Another of our star plants from the London Show was this unusual species from Australia. Dendrobium pugioniforme is a remarkable orchid with thick pointed leaves produced along long pendulous stems. The flowers begin to appear on our plant in early March and the last ones go over at the end of April. As can be seen from the first photo the flowers are non-resupinate (upside down with the lip at the top) and produced in profusion from all along the pendulous stems.
We grow our plant mounted on a largish piece of cork bark but the plant has grown far beyond the mount and now hangs down nearly 2m. We spray the plant daily and hang it up where it gets good light in our Cool Asia section.
We are pleased to say that we have a few bits at the base that are rooted ready for propagating so that we will have a few plants for sale at future shows.
Some of our orchids are just too big to take out of the greenhouse to shows and this species is one of them.
The species is native to Costa Rica, Panama and Colombia, where it grows as a terrestrial or epiphyte, and produces thin canes about 2m long, and in late spring these large (15cm across) flowers that last about two days. This is a lot of leaves and stems for a couple of days flowers but we are really fond of the species as it has a dramatic splendour all of its own.
We grow it in a 90 cm diameter tree container and I am reminded by last year’s post that we need to split the plant up to provide pieces of this unusual orchid for our partners at the Eden Project, Bristol University Botanic Garden, The Living Rainforest and Bristol Aquarium, so that more people can enjoy this great species.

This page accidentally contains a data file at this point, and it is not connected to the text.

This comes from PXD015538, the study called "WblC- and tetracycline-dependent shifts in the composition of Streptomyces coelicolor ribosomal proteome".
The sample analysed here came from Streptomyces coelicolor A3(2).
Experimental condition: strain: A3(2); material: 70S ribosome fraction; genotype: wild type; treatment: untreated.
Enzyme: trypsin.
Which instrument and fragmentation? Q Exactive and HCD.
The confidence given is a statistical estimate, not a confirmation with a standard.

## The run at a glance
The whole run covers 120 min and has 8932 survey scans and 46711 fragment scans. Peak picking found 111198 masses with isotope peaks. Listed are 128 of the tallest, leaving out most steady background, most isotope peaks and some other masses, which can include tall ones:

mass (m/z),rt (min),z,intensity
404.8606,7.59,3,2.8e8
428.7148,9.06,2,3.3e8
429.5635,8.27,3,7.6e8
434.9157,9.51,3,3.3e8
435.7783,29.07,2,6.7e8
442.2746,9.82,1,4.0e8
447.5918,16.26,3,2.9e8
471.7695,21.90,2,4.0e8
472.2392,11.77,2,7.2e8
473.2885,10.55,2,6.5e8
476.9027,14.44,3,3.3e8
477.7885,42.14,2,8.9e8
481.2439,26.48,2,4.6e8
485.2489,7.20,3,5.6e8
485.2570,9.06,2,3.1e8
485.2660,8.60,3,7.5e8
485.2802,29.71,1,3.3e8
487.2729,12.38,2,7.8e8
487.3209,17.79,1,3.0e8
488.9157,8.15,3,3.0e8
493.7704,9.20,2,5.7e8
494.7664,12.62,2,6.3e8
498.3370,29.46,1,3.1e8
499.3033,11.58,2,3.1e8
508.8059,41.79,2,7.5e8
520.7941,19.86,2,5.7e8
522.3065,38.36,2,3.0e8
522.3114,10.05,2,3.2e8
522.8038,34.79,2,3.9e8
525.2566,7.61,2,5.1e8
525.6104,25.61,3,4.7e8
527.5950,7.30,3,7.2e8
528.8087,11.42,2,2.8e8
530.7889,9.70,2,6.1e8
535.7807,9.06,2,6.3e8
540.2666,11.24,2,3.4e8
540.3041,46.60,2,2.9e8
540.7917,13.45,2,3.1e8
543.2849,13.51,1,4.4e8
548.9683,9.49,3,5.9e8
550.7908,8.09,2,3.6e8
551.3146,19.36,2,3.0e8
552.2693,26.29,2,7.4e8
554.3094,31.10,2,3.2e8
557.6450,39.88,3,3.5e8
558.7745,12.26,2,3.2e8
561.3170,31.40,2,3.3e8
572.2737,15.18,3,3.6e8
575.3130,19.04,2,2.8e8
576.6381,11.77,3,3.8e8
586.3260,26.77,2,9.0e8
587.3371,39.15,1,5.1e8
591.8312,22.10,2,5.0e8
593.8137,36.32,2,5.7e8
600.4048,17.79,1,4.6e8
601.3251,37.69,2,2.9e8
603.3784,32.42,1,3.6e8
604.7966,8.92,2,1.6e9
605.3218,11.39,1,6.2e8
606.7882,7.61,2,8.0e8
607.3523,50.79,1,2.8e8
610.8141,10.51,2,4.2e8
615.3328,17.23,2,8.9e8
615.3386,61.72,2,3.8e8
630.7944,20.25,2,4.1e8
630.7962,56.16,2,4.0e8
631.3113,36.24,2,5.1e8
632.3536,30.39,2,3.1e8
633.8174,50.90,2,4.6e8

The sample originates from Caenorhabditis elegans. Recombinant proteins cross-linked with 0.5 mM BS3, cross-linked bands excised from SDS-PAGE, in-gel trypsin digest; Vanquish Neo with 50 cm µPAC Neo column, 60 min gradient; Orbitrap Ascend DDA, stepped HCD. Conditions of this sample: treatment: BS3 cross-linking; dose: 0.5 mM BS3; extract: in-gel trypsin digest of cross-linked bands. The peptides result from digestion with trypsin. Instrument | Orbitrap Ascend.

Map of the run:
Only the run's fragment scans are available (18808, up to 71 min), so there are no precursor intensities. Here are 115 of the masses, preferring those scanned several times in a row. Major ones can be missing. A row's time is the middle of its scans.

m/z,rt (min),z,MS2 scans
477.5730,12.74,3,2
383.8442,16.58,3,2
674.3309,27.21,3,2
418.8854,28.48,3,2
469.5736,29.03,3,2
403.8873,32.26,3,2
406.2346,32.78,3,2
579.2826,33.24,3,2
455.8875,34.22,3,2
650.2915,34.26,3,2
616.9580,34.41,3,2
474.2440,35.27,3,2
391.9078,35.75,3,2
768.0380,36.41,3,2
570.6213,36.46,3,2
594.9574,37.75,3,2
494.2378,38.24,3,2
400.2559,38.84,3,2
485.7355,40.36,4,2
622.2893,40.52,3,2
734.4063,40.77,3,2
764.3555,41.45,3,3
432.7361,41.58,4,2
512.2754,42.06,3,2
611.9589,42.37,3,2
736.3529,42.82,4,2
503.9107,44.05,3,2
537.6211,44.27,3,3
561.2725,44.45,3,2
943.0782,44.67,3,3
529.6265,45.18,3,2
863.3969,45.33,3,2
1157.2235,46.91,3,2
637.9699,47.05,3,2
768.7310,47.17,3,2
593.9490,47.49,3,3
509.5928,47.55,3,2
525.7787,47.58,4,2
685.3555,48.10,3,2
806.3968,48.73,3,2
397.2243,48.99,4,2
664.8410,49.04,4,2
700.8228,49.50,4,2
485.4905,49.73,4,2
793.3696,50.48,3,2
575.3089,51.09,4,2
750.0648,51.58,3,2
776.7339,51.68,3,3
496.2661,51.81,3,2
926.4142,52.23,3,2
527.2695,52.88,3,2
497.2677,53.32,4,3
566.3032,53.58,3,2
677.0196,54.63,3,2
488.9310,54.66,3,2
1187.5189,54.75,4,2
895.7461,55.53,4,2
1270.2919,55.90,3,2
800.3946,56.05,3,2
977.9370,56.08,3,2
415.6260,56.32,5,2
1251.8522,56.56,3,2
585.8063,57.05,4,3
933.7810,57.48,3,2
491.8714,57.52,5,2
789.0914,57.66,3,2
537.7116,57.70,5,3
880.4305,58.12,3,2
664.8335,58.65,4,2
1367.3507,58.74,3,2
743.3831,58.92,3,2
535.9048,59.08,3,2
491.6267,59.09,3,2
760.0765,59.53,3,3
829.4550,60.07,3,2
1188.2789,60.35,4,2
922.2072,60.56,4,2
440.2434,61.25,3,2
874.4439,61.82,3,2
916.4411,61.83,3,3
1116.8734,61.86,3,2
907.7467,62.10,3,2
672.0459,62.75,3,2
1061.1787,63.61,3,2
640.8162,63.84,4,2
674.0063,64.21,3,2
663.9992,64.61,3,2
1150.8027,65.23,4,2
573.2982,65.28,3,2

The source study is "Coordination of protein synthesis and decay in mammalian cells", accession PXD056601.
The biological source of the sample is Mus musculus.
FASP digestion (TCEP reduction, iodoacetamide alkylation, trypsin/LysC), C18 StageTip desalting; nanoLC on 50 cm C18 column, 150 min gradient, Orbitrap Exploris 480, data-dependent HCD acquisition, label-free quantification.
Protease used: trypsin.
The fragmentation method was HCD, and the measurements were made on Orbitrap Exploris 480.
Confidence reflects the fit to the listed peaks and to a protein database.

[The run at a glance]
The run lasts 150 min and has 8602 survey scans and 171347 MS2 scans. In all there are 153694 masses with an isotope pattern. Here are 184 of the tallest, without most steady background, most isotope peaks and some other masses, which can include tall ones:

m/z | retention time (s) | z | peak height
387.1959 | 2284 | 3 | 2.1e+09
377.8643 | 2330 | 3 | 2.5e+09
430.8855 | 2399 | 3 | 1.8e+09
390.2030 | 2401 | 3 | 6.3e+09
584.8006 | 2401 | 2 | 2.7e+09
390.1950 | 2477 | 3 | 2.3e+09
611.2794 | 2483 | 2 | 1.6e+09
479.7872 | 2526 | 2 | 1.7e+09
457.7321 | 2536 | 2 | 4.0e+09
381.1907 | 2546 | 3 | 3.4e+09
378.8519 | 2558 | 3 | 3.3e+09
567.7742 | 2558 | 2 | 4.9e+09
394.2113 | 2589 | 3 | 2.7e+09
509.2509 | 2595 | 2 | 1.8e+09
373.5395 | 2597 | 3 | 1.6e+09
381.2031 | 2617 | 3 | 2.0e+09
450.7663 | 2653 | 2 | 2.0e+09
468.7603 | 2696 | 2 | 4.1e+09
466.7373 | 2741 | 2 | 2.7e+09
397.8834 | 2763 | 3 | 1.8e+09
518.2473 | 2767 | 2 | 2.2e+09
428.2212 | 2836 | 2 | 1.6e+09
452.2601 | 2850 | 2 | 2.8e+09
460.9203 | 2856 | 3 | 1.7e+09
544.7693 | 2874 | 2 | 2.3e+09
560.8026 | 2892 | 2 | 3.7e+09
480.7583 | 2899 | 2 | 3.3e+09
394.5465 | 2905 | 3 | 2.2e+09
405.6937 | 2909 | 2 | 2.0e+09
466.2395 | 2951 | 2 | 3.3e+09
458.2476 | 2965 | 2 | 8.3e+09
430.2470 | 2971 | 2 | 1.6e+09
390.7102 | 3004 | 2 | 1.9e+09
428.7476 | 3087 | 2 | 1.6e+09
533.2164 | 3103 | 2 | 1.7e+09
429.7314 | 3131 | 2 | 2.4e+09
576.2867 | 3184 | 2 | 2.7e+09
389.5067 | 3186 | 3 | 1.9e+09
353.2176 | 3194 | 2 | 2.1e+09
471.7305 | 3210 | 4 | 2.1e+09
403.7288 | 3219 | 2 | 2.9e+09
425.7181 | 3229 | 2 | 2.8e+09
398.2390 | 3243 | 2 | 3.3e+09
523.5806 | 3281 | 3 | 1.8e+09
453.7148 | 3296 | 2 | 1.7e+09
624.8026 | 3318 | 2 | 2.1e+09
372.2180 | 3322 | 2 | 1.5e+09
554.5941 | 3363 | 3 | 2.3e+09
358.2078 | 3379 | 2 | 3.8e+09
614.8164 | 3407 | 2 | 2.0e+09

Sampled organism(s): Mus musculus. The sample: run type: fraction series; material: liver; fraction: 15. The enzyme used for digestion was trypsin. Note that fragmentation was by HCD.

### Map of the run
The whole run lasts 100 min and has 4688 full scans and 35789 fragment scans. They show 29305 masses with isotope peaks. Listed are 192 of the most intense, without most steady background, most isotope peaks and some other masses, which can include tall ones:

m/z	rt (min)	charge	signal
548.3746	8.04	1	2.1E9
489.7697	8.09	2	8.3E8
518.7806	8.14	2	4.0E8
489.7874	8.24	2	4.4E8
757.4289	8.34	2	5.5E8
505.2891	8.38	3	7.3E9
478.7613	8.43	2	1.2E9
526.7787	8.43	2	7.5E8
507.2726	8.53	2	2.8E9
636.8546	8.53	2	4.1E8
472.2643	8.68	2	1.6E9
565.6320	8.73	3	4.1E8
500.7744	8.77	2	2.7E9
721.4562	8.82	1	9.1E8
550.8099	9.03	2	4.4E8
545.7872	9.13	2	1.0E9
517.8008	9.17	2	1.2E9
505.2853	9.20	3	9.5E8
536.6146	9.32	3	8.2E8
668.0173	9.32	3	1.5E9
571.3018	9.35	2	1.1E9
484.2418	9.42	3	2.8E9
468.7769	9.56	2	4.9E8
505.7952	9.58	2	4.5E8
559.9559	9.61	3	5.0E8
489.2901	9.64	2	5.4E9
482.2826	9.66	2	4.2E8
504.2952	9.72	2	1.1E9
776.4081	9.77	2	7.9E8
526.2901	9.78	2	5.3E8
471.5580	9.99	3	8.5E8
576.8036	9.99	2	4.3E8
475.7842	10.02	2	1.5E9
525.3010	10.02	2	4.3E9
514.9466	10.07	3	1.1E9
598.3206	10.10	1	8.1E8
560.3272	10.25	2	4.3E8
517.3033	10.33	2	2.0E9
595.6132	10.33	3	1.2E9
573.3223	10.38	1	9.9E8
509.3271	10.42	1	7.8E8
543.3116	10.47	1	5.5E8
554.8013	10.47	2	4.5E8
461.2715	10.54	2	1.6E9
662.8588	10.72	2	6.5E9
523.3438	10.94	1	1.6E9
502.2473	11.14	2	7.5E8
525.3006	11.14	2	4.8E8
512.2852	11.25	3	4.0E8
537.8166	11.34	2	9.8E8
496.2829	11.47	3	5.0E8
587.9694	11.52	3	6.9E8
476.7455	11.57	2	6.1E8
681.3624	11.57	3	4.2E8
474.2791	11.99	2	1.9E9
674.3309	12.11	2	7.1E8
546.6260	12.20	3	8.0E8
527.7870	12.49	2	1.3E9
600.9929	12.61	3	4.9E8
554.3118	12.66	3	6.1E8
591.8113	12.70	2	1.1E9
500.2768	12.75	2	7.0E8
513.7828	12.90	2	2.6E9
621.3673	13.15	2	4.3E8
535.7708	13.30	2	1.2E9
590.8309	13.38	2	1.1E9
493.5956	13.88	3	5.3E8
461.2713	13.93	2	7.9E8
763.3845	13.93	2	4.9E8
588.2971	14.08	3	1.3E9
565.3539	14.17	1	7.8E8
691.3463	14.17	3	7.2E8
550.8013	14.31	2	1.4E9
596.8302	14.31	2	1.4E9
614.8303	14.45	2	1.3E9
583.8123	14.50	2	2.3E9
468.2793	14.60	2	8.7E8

Our large plant of Dendrobium thyrsiflorum was just at the start of its flowering at the London Show. Now back in the greenhouse it is at its peak and demanded to be photographed again. It has 56 flower spikes, and is 1.8m across, which is the best it has ever been for us.
Guarianthe skinneri is national flower of Costa Rica and a species we have seen growing in tall trees in open forests around 800m with plants on the tops of thick branches in very exposed positions in strong sunshine. It is a very regular late April flowering species and it always reminds me of our fantastic visits to Costa Rica in 2003 and 2007.
In Costa Rica the species is known as guaria morada and when DNA evidence suggested that it should be moved from the genus Cattleya a new genus was created that reflected the Costa Rican name. (This was thanks to US botanist Bob Dressler who I have had the pleasure or working with in Costa Rica).
Anyway, the species is is fantastic which ever name especially in this lovely almost white clone (the usual colour is predominantly pink).
We replicate these conditions by growing plants in baskets hung high in Warm Americas where they get lots of light and dry out between waterings although plants enjoy lots of water when in growth in the summer months.
This year our relatively young plant of Dendrobium wardianum has two pseudobulbs covered in wonderful flowers.
Dendrobium wardianum is a pendulous plant with long psuedobulbs up to 100cm long. It comes from the Eastern Himalayas from Assam through to Vietnam where it is found from 1000 to 2000m and so experiences a monsoon climate with a warm wet summer and a cooler dryer winter. It is deciduous and needs a cooler dryer winter rest to lose its leaves from the previous year’s growth and then flower in April from the bare pseudobulb.
The flowers have that delightful dipped in pink ink tip to the petals and sepals as well as a lot of yellow in the lip which distinguishes it from the similar looking Dendrobium nobile. Dendrobium nobile also flowers of pseudobulbs produced two years ago not the most recent ones like this species. Dendrobium nobile and Dendrobium wardianum form the basis of a large group of hybrids.
We grow the plant in our Warm Asia section where it always produces the new growth before flowering so we don’t give a completely dry rest.